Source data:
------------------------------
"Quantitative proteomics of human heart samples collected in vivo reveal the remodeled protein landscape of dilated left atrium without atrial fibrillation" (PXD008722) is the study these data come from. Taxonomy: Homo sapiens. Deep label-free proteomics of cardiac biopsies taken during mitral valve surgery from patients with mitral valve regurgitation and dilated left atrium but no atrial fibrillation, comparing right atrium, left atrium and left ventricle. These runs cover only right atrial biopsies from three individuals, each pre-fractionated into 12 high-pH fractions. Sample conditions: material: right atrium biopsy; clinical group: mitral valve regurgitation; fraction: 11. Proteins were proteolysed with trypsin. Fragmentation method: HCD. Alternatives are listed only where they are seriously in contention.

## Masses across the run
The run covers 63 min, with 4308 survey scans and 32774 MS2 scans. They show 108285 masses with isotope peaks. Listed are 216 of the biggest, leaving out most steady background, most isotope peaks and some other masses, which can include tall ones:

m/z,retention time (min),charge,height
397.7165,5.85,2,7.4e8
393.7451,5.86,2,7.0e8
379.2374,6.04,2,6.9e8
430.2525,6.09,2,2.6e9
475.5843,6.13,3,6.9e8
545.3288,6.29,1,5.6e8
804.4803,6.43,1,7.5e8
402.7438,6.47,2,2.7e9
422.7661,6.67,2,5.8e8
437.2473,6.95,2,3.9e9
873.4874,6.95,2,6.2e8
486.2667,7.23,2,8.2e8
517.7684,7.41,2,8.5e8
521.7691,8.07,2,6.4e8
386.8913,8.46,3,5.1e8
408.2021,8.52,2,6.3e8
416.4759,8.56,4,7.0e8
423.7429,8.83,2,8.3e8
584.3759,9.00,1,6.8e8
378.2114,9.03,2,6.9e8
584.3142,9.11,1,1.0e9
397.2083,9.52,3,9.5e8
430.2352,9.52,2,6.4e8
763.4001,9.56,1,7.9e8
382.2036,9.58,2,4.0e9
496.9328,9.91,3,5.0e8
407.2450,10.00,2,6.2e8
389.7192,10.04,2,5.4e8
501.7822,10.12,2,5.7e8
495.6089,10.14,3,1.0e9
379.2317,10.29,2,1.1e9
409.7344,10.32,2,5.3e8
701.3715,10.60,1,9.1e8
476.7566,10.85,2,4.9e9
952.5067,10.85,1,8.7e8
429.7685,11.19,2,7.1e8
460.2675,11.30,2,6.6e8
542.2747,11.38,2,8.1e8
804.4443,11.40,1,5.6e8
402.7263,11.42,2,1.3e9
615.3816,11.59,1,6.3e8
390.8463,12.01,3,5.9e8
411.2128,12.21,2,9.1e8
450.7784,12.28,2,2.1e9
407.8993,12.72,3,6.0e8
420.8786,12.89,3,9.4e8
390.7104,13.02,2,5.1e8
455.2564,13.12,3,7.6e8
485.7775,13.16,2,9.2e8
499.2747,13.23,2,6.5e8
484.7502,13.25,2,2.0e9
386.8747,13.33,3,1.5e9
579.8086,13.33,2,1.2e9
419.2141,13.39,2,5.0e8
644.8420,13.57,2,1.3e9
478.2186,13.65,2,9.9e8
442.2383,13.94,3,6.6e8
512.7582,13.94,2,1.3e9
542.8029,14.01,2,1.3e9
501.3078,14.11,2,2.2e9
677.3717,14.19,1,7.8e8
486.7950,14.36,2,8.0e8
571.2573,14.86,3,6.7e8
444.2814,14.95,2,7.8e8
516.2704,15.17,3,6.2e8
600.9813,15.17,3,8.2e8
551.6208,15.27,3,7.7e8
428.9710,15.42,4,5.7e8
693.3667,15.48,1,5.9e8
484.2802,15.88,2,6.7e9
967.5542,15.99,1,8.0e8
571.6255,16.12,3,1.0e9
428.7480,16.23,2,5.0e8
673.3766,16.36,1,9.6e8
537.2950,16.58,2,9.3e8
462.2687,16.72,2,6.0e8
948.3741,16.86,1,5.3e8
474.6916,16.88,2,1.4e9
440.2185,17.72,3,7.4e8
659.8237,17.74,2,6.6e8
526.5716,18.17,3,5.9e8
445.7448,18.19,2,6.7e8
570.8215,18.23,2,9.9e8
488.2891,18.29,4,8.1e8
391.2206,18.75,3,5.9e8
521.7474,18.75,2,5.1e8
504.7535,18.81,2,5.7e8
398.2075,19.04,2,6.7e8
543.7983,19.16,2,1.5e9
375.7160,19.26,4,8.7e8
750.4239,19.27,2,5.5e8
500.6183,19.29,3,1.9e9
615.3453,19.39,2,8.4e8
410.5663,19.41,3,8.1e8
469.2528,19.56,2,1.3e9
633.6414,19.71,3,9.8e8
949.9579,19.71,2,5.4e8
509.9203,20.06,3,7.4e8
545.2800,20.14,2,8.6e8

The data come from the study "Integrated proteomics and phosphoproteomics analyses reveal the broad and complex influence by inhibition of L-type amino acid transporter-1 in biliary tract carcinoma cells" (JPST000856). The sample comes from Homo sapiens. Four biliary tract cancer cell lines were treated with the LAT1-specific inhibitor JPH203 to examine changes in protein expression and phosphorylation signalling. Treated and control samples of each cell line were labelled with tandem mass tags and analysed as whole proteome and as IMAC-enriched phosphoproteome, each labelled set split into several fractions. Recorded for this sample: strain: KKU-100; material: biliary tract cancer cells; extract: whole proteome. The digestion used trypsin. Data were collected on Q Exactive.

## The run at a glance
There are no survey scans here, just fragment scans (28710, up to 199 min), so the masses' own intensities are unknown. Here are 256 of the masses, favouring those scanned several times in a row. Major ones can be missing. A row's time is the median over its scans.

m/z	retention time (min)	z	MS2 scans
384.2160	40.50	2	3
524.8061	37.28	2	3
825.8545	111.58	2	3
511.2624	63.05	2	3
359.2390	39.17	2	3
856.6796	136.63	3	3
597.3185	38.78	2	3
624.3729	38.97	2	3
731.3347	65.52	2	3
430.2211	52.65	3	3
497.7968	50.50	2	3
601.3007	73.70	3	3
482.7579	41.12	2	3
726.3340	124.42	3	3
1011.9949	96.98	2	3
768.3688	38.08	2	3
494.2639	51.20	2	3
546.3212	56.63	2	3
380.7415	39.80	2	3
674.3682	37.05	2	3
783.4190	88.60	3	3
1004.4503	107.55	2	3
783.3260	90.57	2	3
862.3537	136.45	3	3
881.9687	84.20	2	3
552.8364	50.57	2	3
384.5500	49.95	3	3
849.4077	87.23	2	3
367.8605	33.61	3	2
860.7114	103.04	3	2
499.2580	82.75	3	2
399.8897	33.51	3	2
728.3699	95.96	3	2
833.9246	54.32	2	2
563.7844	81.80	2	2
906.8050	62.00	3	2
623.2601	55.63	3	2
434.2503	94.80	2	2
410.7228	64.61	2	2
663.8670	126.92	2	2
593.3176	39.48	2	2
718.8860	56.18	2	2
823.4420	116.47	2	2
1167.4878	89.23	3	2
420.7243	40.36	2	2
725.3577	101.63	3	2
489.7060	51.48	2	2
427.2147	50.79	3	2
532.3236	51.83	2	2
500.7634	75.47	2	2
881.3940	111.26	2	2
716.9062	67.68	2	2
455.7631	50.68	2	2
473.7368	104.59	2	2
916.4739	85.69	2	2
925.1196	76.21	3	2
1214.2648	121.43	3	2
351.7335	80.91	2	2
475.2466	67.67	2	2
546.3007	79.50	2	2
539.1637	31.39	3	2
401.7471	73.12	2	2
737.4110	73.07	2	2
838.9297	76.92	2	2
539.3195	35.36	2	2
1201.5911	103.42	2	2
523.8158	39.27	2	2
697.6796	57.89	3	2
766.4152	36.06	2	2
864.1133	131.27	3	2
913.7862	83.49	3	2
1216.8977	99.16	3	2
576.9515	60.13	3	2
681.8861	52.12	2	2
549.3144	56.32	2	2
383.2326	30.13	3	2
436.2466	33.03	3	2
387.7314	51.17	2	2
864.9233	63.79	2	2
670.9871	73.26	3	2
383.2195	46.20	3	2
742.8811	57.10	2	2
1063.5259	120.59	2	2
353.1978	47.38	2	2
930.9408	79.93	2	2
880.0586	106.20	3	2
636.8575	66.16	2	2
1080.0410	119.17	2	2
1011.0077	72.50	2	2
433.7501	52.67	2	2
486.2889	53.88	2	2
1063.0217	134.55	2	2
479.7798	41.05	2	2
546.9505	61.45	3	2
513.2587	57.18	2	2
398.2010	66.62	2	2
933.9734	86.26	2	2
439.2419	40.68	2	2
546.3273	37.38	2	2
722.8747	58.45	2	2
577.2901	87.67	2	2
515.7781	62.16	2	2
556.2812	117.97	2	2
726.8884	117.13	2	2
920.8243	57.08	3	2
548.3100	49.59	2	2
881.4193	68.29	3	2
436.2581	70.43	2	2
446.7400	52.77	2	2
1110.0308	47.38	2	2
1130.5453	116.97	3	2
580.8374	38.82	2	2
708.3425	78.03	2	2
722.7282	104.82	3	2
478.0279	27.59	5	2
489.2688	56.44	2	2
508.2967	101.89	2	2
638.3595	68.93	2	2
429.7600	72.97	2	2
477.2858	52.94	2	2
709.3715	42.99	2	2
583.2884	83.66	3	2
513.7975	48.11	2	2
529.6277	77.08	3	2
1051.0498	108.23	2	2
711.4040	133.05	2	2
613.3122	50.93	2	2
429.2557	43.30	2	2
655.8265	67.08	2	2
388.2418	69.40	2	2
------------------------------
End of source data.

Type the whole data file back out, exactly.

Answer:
"Quantitative proteomics of human heart samples collected in vivo reveal the remodeled protein landscape of dilated left atrium without atrial fibrillation" (PXD008722) is the study these data come from. Taxonomy: Homo sapiens. Deep label-free proteomics of cardiac biopsies taken during mitral valve surgery from patients with mitral valve regurgitation and dilated left atrium but no atrial fibrillation, comparing right atrium, left atrium and left ventricle. These runs cover only right atrial biopsies from three individuals, each pre-fractionated into 12 high-pH fractions. Sample conditions: material: right atrium biopsy; clinical group: mitral valve regurgitation; fraction: 11. Proteins were proteolysed with trypsin. Fragmentation method: HCD. Alternatives are listed only where they are seriously in contention.

## Masses across the run
The run covers 63 min, with 4308 survey scans and 32774 MS2 scans. They show 108285 masses with isotope peaks. Listed are 216 of the biggest, leaving out most steady background, most isotope peaks and some other masses, which can include tall ones:

m/z,retention time (min),charge,height
397.7165,5.85,2,7.4e8
393.7451,5.86,2,7.0e8
379.2374,6.04,2,6.9e8
430.2525,6.09,2,2.6e9
475.5843,6.13,3,6.9e8
545.3288,6.29,1,5.6e8
804.4803,6.43,1,7.5e8
402.7438,6.47,2,2.7e9
422.7661,6.67,2,5.8e8
437.2473,6.95,2,3.9e9
873.4874,6.95,2,6.2e8
486.2667,7.23,2,8.2e8
517.7684,7.41,2,8.5e8
521.7691,8.07,2,6.4e8
386.8913,8.46,3,5.1e8
408.2021,8.52,2,6.3e8
416.4759,8.56,4,7.0e8
423.7429,8.83,2,8.3e8
584.3759,9.00,1,6.8e8
378.2114,9.03,2,6.9e8
584.3142,9.11,1,1.0e9
397.2083,9.52,3,9.5e8
430.2352,9.52,2,6.4e8
763.4001,9.56,1,7.9e8
382.2036,9.58,2,4.0e9
496.9328,9.91,3,5.0e8
407.2450,10.00,2,6.2e8
389.7192,10.04,2,5.4e8
501.7822,10.12,2,5.7e8
495.6089,10.14,3,1.0e9
379.2317,10.29,2,1.1e9
409.7344,10.32,2,5.3e8
701.3715,10.60,1,9.1e8
476.7566,10.85,2,4.9e9
952.5067,10.85,1,8.7e8
429.7685,11.19,2,7.1e8
460.2675,11.30,2,6.6e8
542.2747,11.38,2,8.1e8
804.4443,11.40,1,5.6e8
402.7263,11.42,2,1.3e9
615.3816,11.59,1,6.3e8
390.8463,12.01,3,5.9e8
411.2128,12.21,2,9.1e8
450.7784,12.28,2,2.1e9
407.8993,12.72,3,6.0e8
420.8786,12.89,3,9.4e8
390.7104,13.02,2,5.1e8
455.2564,13.12,3,7.6e8
485.7775,13.16,2,9.2e8
499.2747,13.23,2,6.5e8
484.7502,13.25,2,2.0e9
386.8747,13.33,3,1.5e9
579.8086,13.33,2,1.2e9
419.2141,13.39,2,5.0e8
644.8420,13.57,2,1.3e9
478.2186,13.65,2,9.9e8
442.2383,13.94,3,6.6e8
512.7582,13.94,2,1.3e9
542.8029,14.01,2,1.3e9
501.3078,14.11,2,2.2e9
677.3717,14.19,1,7.8e8
486.7950,14.36,2,8.0e8
571.2573,14.86,3,6.7e8
444.2814,14.95,2,7.8e8
516.2704,15.17,3,6.2e8
600.9813,15.17,3,8.2e8
551.6208,15.27,3,7.7e8
428.9710,15.42,4,5.7e8
693.3667,15.48,1,5.9e8
484.2802,15.88,2,6.7e9
967.5542,15.99,1,8.0e8
571.6255,16.12,3,1.0e9
428.7480,16.23,2,5.0e8
673.3766,16.36,1,9.6e8
537.2950,16.58,2,9.3e8
462.2687,16.72,2,6.0e8
948.3741,16.86,1,5.3e8
474.6916,16.88,2,1.4e9
440.2185,17.72,3,7.4e8
659.8237,17.74,2,6.6e8
526.5716,18.17,3,5.9e8
445.7448,18.19,2,6.7e8
570.8215,18.23,2,9.9e8
488.2891,18.29,4,8.1e8
391.2206,18.75,3,5.9e8
521.7474,18.75,2,5.1e8
504.7535,18.81,2,5.7e8
398.2075,19.04,2,6.7e8
543.7983,19.16,2,1.5e9
375.7160,19.26,4,8.7e8
750.4239,19.27,2,5.5e8
500.6183,19.29,3,1.9e9
615.3453,19.39,2,8.4e8
410.5663,19.41,3,8.1e8
469.2528,19.56,2,1.3e9
633.6414,19.71,3,9.8e8
949.9579,19.71,2,5.4e8
509.9203,20.06,3,7.4e8
545.2800,20.14,2,8.6e8

The data come from the study "Integrated proteomics and phosphoproteomics analyses reveal the broad and complex influence by inhibition of L-type amino acid transporter-1 in biliary tract carcinoma cells" (JPST000856). The sample comes from Homo sapiens. Four biliary tract cancer cell lines were treated with the LAT1-specific inhibitor JPH203 to examine changes in protein expression and phosphorylation signalling. Treated and control samples of each cell line were labelled with tandem mass tags and analysed as whole proteome and as IMAC-enriched phosphoproteome, each labelled set split into several fractions. Recorded for this sample: strain: KKU-100; material: biliary tract cancer cells; extract: whole proteome. The digestion used trypsin. Data were collected on Q Exactive.

## The run at a glance
There are no survey scans here, just fragment scans (28710, up to 199 min), so the masses' own intensities are unknown. Here are 256 of the masses, favouring those scanned several times in a row. Major ones can be missing. A row's time is the median over its scans.

m/z	retention time (min)	z	MS2 scans
384.2160	40.50	2	3
524.8061	37.28	2	3
825.8545	111.58	2	3
511.2624	63.05	2	3
359.2390	39.17	2	3
856.6796	136.63	3	3
597.3185	38.78	2	3
624.3729	38.97	2	3
731.3347	65.52	2	3
430.2211	52.65	3	3
497.7968	50.50	2	3
601.3007	73.70	3	3
482.7579	41.12	2	3
726.3340	124.42	3	3
1011.9949	96.98	2	3
768.3688	38.08	2	3
494.2639	51.20	2	3
546.3212	56.63	2	3
380.7415	39.80	2	3
674.3682	37.05	2	3
783.4190	88.60	3	3
1004.4503	107.55	2	3
783.3260	90.57	2	3
862.3537	136.45	3	3
881.9687	84.20	2	3
552.8364	50.57	2	3
384.5500	49.95	3	3
849.4077	87.23	2	3
367.8605	33.61	3	2
860.7114	103.04	3	2
499.2580	82.75	3	2
399.8897	33.51	3	2
728.3699	95.96	3	2
833.9246	54.32	2	2
563.7844	81.80	2	2
906.8050	62.00	3	2
623.2601	55.63	3	2
434.2503	94.80	2	2
410.7228	64.61	2	2
663.8670	126.92	2	2
593.3176	39.48	2	2
718.8860	56.18	2	2
823.4420	116.47	2	2
1167.4878	89.23	3	2
420.7243	40.36	2	2
725.3577	101.63	3	2
489.7060	51.48	2	2
427.2147	50.79	3	2
532.3236	51.83	2	2
500.7634	75.47	2	2
881.3940	111.26	2	2
716.9062	67.68	2	2
455.7631	50.68	2	2
473.7368	104.59	2	2
916.4739	85.69	2	2
925.1196	76.21	3	2
1214.2648	121.43	3	2
351.7335	80.91	2	2
475.2466	67.67	2	2
546.3007	79.50	2	2
539.1637	31.39	3	2
401.7471	73.12	2	2
737.4110	73.07	2	2
838.9297	76.92	2	2
539.3195	35.36	2	2
1201.5911	103.42	2	2
523.8158	39.27	2	2
697.6796	57.89	3	2
766.4152	36.06	2	2
864.1133	131.27	3	2
913.7862	83.49	3	2
1216.8977	99.16	3	2
576.9515	60.13	3	2
681.8861	52.12	2	2
549.3144	56.32	2	2
383.2326	30.13	3	2
436.2466	33.03	3	2
387.7314	51.17	2	2
864.9233	63.79	2	2
670.9871	73.26	3	2
383.2195	46.20	3	2
742.8811	57.10	2	2
1063.5259	120.59	2	2
353.1978	47.38	2	2
930.9408	79.93	2	2
880.0586	106.20	3	2
636.8575	66.16	2	2
1080.0410	119.17	2	2
1011.0077	72.50	2	2
433.7501	52.67	2	2
486.2889	53.88	2	2
1063.0217	134.55	2	2
479.7798	41.05	2	2
546.9505	61.45	3	2
513.2587	57.18	2	2
398.2010	66.62	2	2
933.9734	86.26	2	2
439.2419	40.68	2	2
546.3273	37.38	2	2
722.8747	58.45	2	2
577.2901	87.67	2	2
515.7781	62.16	2	2
556.2812	117.97	2	2
726.8884	117.13	2	2
920.8243	57.08	3	2
548.3100	49.59	2	2
881.4193	68.29	3	2
436.2581	70.43	2	2
446.7400	52.77	2	2
1110.0308	47.38	2	2
1130.5453	116.97	3	2
580.8374	38.82	2	2
708.3425	78.03	2	2
722.7282	104.82	3	2
478.0279	27.59	5	2
489.2688	56.44	2	2
508.2967	101.89	2	2
638.3595	68.93	2	2
429.7600	72.97	2	2
477.2858	52.94	2	2
709.3715	42.99	2	2
583.2884	83.66	3	2
513.7975	48.11	2	2
529.6277	77.08	3	2
1051.0498	108.23	2	2
711.4040	133.05	2	2
613.3122	50.93	2	2
429.2557	43.30	2	2
655.8265	67.08	2	2
388.2418	69.40	2	2